Hortons two younger brothers found alive

Auburn freshman defensive end Alonzo Horton's prayers have been answered.
A week after being informed that his two younger brothers had died in the aftermath of Hurricane Katrina in addition to his aunt Hattie Wimberley, Horton learned that 8-year-old Jerry Taylor, Jr., 6-year-old Delorean Taylor and his father Jerry Taylor, Sr. have been found alive and well in Houston.
"I found last night that my brothers and daddy are safe in Houston, Texas," said a relieved Horton Monday night in Auburn. "It was a sigh of relief. I can't really explain how I felt that they are alright."
Early last week Horton found out that Wimberley had drowned in New Orleans. Days later, he was told by a cousin that he had also lost his two younger brothers. The two boys were allegedly lost when water surged into the Abramson High School gym, which was being used as a shelter, and presumed dead.
But in the confusion and mayhem that was wrought on the city of New Orleans by Katrina, correct and verifiable information has been nearly impossible to come by.
Horton was told by a cousin that his father and brothers were in the high school and everyone in the high school had died. However, Horton had another cousin, Donald Monroe, Jr. from New Orleans but hadn't called him. Sunday night he made that call and got the news he had been praying for.
"One family member told me they were at the shelter at the high school," said Horton. "They said they were in the shelter at Abramson and that all the people in Abramson had died. But something was telling me to call another one of my cousins (Monroe, Jr.) so I did last night.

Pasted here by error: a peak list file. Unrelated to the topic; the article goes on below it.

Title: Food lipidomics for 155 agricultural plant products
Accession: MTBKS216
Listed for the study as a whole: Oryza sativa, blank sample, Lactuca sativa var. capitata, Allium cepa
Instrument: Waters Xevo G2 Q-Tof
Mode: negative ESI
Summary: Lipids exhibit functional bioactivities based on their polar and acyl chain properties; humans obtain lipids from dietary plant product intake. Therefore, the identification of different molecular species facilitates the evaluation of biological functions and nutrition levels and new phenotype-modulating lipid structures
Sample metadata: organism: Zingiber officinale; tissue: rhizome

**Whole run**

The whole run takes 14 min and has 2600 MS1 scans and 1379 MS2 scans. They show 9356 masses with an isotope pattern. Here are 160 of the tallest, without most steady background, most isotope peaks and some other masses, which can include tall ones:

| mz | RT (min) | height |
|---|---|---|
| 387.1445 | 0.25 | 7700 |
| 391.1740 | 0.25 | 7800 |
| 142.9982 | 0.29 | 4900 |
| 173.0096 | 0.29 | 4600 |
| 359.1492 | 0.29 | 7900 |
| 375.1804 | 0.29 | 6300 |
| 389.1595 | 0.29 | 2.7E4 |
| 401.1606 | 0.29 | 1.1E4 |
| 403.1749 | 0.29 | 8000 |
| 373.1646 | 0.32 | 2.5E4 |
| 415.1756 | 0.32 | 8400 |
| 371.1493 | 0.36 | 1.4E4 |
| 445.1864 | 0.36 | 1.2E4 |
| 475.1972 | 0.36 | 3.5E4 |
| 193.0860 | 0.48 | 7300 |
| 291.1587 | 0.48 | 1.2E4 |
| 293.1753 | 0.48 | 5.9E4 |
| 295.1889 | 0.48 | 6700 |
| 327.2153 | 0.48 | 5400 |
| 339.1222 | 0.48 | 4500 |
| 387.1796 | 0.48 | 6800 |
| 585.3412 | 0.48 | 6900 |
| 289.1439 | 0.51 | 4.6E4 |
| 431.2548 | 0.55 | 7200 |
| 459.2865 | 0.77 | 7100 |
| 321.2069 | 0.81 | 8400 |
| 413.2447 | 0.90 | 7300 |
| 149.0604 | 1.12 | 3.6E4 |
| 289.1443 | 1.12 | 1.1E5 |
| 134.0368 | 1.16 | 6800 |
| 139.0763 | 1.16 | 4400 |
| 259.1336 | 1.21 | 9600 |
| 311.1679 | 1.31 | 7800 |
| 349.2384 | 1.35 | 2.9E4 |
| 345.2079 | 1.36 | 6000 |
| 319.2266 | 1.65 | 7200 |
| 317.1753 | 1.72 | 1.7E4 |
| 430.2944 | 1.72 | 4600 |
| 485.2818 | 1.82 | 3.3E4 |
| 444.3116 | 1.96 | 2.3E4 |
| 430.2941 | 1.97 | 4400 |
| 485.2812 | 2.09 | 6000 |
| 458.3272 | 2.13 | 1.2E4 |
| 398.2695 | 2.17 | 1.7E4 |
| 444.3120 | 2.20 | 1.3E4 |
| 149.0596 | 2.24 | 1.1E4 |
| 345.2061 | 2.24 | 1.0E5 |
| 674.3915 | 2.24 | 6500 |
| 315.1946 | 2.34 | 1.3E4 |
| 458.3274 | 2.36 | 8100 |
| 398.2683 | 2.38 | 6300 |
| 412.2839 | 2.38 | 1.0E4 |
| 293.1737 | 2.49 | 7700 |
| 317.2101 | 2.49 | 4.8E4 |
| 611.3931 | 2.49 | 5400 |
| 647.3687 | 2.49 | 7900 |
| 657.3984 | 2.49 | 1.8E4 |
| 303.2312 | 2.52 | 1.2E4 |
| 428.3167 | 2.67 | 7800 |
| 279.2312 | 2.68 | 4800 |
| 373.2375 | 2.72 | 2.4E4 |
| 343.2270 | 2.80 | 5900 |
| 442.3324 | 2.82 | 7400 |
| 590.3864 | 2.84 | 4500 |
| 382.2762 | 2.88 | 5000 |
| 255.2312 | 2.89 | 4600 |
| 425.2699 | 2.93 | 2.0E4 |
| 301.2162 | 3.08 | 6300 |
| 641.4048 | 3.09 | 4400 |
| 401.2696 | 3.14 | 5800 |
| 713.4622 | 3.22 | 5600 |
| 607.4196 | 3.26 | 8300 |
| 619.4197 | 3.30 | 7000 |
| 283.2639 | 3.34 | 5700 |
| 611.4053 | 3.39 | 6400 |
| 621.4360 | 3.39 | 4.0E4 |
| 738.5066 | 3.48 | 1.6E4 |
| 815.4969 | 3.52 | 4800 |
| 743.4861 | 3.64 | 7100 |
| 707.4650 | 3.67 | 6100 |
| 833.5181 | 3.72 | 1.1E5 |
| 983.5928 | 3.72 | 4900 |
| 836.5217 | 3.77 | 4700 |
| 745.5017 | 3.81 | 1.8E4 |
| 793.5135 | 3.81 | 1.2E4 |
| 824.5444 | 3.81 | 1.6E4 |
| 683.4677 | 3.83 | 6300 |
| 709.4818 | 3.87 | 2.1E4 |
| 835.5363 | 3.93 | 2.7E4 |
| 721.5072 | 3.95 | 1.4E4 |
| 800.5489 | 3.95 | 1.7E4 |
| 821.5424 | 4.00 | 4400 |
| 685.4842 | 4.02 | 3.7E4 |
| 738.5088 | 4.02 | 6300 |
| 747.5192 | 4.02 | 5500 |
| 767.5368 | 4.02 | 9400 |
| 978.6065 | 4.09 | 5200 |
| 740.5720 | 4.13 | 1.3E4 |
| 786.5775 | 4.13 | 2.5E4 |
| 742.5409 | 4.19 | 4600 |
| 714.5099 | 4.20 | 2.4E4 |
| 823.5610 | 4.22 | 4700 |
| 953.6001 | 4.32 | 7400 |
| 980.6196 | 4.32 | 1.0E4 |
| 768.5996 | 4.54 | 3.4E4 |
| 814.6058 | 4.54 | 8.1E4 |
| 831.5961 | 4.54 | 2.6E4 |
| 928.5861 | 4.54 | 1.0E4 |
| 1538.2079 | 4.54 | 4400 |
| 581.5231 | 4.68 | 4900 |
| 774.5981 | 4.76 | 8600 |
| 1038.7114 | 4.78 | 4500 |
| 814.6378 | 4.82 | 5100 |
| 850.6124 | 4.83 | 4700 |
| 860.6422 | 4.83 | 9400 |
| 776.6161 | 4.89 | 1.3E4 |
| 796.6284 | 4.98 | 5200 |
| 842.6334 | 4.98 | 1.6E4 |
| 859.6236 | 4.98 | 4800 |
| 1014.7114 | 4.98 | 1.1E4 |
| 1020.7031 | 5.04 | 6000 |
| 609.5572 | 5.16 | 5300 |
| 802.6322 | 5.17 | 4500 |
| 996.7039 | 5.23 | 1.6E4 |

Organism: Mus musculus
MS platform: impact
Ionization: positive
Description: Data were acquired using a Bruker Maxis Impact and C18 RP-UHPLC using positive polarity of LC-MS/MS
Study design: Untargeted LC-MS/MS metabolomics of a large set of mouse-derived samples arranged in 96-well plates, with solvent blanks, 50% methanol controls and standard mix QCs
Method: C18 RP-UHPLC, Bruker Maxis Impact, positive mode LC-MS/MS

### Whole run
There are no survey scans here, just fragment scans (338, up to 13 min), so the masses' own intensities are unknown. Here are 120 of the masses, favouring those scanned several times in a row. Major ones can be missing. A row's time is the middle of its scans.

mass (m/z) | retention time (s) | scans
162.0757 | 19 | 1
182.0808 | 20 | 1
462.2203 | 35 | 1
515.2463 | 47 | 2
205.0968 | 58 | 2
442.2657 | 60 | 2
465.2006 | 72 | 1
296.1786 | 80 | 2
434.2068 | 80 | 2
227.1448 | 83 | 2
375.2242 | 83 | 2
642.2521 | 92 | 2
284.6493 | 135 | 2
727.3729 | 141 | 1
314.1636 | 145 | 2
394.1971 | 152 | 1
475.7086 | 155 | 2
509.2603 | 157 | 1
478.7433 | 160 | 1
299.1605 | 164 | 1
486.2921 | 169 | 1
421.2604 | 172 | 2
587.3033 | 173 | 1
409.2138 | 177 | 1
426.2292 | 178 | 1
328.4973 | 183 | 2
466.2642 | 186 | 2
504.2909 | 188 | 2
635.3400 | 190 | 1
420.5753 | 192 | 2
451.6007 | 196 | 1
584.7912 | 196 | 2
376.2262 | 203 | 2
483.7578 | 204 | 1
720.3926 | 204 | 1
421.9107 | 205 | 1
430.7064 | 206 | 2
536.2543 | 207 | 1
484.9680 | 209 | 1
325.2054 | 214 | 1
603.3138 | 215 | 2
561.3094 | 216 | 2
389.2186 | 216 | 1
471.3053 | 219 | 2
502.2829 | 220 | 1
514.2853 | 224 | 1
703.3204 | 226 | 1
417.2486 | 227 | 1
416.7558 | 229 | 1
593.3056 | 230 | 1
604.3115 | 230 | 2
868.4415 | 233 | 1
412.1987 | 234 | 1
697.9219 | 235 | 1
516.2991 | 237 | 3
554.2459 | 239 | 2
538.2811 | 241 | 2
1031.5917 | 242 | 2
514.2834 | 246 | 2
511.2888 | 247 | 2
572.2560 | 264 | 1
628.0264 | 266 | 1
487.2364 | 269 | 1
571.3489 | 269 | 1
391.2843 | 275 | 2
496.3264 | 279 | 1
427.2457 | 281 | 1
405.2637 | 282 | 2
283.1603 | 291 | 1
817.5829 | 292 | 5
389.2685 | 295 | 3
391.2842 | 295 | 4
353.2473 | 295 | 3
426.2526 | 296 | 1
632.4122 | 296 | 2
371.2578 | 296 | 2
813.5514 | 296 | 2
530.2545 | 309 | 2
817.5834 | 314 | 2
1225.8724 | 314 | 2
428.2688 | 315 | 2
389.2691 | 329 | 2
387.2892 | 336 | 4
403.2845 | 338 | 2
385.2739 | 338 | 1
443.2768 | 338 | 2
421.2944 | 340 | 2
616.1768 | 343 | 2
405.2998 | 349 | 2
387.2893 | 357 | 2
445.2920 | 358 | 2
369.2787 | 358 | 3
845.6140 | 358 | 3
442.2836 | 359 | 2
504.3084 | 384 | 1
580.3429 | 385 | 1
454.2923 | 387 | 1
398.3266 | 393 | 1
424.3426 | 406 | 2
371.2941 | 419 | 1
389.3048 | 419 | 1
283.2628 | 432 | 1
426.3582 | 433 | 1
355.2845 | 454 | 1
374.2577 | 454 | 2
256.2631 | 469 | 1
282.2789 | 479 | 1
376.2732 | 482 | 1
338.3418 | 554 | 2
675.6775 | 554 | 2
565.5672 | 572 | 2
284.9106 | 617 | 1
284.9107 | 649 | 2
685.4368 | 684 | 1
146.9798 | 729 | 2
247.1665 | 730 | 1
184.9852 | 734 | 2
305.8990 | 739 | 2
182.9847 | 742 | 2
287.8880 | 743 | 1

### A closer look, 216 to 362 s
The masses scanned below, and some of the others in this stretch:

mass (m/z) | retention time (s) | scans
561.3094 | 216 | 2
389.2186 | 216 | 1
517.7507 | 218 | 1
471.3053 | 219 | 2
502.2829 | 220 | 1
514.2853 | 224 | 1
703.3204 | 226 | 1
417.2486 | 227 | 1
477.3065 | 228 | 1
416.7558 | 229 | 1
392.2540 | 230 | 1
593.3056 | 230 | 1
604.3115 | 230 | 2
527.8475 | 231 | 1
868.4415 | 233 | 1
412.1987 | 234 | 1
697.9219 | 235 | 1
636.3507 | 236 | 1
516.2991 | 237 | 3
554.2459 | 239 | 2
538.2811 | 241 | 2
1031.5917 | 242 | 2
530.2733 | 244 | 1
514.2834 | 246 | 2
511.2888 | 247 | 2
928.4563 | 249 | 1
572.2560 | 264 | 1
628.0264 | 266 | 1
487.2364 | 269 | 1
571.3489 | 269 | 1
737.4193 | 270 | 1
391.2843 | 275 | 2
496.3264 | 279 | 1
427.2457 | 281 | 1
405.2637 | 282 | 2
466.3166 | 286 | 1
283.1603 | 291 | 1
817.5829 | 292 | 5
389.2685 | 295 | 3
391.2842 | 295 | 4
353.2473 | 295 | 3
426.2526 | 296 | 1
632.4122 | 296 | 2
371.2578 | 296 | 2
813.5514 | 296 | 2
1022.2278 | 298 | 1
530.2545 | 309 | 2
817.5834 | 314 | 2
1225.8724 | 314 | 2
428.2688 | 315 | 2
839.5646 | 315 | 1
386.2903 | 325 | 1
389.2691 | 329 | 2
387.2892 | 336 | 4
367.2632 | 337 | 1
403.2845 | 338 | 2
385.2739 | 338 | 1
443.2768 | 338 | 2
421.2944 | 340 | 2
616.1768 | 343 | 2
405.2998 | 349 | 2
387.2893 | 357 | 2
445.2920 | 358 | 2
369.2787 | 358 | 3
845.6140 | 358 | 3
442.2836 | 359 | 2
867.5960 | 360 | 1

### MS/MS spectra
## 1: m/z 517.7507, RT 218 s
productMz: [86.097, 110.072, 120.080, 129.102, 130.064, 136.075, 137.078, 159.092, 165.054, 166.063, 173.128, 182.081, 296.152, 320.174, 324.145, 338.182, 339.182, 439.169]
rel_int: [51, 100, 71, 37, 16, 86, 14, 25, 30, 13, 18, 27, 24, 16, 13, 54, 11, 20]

"When I called him, I asked if he had heard about my brothers and my daddy not making it out of the school. He said that my cousin had lied to me because my daddy and them were right there with him. I heard that and didn't know what to say."
Horton wasn't able to speak with either of them, but said he did hear their voices in the background.
"The communication with the phone is pretty bad. I heard their voice, but the phone died out. I know they are okay," he said. "I said 'Hello daddy' and he said 'Yes' and then the phone died out."
Of all places, Horton was in Wal-Mart when he got the good news. It didn't take long for him to begin relaying the information to any of his family members who would answer their phones.
"I was in Wal Mart when I made the call. I just stopped," he said. "I started calling everybody and telling them that my brothers are alright. I was calling everybody. It was like one in the morning and I was calling everybody.
"I tried to call back and find out exactly where they are and see if I could get them to me or a way I could get to them."
Horton's next step will be re-uniting with his family, one way or the other.
"I haven't sat down with coach (Tommy) Tuberville, but I sat down with (position) coach (Terry) Price. I'm trying to see if they can get them out here and start school and do that," he said. "I can't wait to see them, can't wait to talk to them again.
"Hopefully I can get them down here to one of these games so they can see big brother go."
Tuberville was glad to put a happy ending on such a horrendous story.
"He's been real emotional. A lot of people have been trying to visit with him. You can't put yourself in his shoes," said Tuberville. "You just don't realize what he's been going through. To even go through that for a week, it's just been tearing his guts out. He's handled it pretty well. It's a great ending to this story."